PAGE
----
Fiscal fine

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A fiscal fine is a form of deferred prosecution agreement in Scotland issued by a procurator fiscal for certain summary offences as an alternative to prosecution.

Fiscal fines can vary between £50 and £300, but a compensation offer may be issued either separately or additionally with similar effect but with payment going to the victim of crime: these can be of any amount not exceeding £500.[1] Whilst not being recorded as a conviction or formal admission of guilt, the payment of a fiscal fine can be revealed in certain circumstances.[2] The power to issue fiscal fines is conferred by section 50 of the Criminal Proceedings etc. (Reform) (Scotland) Act 2007.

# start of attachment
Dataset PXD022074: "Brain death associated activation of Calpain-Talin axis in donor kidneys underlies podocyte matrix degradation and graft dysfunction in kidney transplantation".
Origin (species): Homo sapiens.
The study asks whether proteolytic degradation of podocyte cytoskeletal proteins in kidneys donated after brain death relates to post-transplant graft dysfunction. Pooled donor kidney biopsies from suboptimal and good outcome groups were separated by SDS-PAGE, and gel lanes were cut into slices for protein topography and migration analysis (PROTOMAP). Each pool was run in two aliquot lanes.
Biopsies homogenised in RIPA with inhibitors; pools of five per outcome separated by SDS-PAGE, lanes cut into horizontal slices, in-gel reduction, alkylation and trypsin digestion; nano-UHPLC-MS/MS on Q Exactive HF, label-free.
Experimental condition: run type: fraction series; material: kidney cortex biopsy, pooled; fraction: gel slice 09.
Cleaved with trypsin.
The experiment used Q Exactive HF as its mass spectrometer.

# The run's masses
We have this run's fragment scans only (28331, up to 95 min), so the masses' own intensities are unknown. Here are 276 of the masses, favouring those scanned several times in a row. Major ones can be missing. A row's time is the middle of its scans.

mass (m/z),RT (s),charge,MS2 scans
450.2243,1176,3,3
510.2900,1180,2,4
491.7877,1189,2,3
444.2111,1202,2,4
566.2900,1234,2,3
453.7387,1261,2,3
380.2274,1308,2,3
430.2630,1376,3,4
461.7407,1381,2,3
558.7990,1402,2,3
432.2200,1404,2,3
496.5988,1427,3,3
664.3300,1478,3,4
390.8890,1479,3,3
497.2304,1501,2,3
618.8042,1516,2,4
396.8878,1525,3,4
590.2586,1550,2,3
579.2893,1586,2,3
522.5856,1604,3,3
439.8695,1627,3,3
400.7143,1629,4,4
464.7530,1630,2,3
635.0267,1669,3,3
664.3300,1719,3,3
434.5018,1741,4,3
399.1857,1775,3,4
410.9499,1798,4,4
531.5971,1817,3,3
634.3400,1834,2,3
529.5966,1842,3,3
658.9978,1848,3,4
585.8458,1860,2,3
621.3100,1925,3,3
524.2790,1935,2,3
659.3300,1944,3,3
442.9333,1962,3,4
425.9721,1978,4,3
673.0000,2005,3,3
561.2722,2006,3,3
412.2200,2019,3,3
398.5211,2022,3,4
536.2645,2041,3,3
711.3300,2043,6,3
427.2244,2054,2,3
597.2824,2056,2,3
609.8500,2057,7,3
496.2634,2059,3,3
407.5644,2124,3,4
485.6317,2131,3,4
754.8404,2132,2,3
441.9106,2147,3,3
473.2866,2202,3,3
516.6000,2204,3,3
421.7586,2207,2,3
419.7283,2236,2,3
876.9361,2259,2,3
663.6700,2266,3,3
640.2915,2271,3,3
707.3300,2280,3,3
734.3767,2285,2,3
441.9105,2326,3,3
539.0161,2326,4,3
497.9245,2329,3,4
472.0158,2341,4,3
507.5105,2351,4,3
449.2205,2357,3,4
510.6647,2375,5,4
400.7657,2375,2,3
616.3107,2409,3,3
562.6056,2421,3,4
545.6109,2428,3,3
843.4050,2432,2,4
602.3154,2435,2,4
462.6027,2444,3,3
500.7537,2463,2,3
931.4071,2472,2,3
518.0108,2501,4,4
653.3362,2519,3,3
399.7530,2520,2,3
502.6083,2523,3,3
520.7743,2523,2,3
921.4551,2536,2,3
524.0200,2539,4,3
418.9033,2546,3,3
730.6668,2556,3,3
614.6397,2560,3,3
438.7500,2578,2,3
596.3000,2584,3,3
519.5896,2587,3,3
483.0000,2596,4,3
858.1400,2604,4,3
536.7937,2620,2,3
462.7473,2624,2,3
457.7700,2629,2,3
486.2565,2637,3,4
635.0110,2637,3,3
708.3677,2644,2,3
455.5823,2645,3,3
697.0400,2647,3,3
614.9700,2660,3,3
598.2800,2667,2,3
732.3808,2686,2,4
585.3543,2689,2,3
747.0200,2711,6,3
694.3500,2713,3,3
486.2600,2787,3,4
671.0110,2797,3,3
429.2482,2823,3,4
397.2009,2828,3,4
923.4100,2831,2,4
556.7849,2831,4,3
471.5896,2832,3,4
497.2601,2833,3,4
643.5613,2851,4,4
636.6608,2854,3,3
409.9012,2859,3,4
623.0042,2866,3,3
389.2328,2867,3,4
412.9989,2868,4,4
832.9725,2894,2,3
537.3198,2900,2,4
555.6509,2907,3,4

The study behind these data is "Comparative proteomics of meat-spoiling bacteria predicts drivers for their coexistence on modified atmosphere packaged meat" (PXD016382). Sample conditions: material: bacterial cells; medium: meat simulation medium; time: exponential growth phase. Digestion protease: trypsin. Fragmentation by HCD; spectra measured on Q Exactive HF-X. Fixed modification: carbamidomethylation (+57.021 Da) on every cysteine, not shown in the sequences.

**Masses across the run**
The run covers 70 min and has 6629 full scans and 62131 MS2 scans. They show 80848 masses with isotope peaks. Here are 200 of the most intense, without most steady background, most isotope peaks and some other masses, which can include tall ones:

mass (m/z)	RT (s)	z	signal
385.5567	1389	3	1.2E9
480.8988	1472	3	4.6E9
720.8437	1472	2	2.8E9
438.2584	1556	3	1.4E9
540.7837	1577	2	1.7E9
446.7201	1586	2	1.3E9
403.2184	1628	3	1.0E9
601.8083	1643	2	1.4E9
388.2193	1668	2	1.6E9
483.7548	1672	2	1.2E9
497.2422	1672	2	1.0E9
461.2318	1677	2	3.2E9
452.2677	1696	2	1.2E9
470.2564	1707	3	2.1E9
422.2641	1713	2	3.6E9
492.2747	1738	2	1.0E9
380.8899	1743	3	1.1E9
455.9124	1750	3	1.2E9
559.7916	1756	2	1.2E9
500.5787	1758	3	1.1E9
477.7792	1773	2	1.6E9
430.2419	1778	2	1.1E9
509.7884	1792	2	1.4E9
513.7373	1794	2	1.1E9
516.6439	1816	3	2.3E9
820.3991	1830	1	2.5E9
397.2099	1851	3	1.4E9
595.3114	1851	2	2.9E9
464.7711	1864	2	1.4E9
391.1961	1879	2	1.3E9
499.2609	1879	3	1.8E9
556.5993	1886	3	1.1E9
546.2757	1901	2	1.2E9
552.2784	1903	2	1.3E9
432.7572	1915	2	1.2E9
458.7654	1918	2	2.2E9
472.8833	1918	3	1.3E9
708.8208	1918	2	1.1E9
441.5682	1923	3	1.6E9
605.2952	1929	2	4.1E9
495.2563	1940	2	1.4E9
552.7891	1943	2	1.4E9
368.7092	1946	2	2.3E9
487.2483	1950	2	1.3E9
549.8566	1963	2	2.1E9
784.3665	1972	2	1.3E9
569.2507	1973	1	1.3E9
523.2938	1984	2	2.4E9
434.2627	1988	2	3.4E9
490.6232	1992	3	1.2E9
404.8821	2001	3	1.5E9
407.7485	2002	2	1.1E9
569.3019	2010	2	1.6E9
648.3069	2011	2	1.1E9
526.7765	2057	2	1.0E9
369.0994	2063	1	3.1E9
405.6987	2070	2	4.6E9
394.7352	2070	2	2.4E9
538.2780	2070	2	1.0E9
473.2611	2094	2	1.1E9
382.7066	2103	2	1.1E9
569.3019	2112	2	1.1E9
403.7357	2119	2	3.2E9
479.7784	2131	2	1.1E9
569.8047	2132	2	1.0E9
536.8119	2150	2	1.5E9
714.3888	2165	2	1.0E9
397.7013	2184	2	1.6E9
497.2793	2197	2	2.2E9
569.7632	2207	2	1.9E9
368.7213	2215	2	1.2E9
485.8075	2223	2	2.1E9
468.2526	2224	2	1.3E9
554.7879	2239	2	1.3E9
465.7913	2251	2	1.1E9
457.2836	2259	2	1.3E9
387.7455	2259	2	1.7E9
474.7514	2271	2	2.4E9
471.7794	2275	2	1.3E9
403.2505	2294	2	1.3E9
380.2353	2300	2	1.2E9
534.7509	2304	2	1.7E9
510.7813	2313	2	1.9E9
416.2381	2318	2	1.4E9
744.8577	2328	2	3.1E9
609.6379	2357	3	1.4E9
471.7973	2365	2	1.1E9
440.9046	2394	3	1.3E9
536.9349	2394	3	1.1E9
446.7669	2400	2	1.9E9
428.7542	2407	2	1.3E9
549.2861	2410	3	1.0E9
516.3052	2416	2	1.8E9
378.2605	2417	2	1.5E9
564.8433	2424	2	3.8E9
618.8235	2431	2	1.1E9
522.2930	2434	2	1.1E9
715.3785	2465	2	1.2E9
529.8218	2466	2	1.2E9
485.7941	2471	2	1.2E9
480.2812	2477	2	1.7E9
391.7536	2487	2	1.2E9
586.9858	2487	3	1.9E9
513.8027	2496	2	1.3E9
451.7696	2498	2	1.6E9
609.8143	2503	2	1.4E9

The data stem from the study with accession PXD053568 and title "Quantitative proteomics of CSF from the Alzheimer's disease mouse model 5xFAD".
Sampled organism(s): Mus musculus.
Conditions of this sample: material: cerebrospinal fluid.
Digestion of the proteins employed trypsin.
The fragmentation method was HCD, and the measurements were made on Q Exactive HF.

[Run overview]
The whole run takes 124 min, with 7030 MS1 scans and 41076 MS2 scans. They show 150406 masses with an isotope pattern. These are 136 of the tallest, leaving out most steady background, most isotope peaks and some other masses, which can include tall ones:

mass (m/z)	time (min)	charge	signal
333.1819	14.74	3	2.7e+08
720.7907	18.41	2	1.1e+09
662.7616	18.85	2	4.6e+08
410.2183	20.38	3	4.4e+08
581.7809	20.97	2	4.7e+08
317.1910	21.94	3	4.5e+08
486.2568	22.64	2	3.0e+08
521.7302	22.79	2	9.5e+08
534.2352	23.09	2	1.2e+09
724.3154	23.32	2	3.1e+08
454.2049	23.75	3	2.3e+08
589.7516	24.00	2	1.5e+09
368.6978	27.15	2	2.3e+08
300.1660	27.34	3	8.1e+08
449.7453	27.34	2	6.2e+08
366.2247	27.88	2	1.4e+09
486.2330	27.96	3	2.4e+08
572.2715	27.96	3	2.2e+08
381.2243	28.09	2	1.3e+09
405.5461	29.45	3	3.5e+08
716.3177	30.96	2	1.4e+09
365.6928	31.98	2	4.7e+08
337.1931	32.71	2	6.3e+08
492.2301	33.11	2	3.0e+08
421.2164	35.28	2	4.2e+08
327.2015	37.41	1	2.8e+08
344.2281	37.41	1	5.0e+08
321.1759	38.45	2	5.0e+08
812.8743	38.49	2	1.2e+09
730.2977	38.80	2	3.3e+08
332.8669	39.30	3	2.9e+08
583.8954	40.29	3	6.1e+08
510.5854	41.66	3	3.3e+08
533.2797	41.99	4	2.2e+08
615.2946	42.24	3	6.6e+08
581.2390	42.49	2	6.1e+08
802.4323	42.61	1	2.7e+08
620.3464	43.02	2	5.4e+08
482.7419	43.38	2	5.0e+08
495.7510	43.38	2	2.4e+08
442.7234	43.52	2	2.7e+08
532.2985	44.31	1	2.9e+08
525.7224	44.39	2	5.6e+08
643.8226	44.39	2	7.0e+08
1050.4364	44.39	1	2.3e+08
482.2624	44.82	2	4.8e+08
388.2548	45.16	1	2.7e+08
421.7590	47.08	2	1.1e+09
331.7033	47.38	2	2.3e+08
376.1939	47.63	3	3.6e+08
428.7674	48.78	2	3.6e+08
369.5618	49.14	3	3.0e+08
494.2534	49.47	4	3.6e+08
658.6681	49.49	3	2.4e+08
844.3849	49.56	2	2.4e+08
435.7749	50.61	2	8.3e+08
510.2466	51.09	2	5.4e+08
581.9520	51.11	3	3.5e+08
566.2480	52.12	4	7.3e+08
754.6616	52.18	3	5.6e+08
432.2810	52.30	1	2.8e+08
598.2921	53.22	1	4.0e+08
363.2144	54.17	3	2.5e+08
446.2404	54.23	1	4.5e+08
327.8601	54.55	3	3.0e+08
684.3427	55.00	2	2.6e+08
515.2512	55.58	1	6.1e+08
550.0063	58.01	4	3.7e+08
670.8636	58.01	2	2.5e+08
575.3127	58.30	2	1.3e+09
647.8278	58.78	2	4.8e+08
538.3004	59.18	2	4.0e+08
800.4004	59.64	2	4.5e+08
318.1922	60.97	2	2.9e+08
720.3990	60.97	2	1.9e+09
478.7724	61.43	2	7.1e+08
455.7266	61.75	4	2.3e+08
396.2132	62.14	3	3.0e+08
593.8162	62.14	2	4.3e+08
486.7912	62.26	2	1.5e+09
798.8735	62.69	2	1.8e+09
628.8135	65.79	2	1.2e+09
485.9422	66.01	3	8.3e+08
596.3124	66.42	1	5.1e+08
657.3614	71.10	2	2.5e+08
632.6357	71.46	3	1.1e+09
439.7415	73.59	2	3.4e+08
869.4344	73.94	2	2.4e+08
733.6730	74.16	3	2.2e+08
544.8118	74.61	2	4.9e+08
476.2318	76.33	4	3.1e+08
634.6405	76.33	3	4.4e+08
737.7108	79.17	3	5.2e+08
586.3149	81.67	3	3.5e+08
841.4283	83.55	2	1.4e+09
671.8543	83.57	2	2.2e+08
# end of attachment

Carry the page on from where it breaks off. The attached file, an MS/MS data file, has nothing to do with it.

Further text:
Controversy[edit]

The Scotsman newspaper reported in 2008 that fiscal fines were being used to deal with violent and serious crimes, contrary to previous assurances from the Crown Office.[3]

The enforcement regime was also criticised in the Scottish Parliament when figures revealed 45% of fiscal fines issued remained unpaid.[4]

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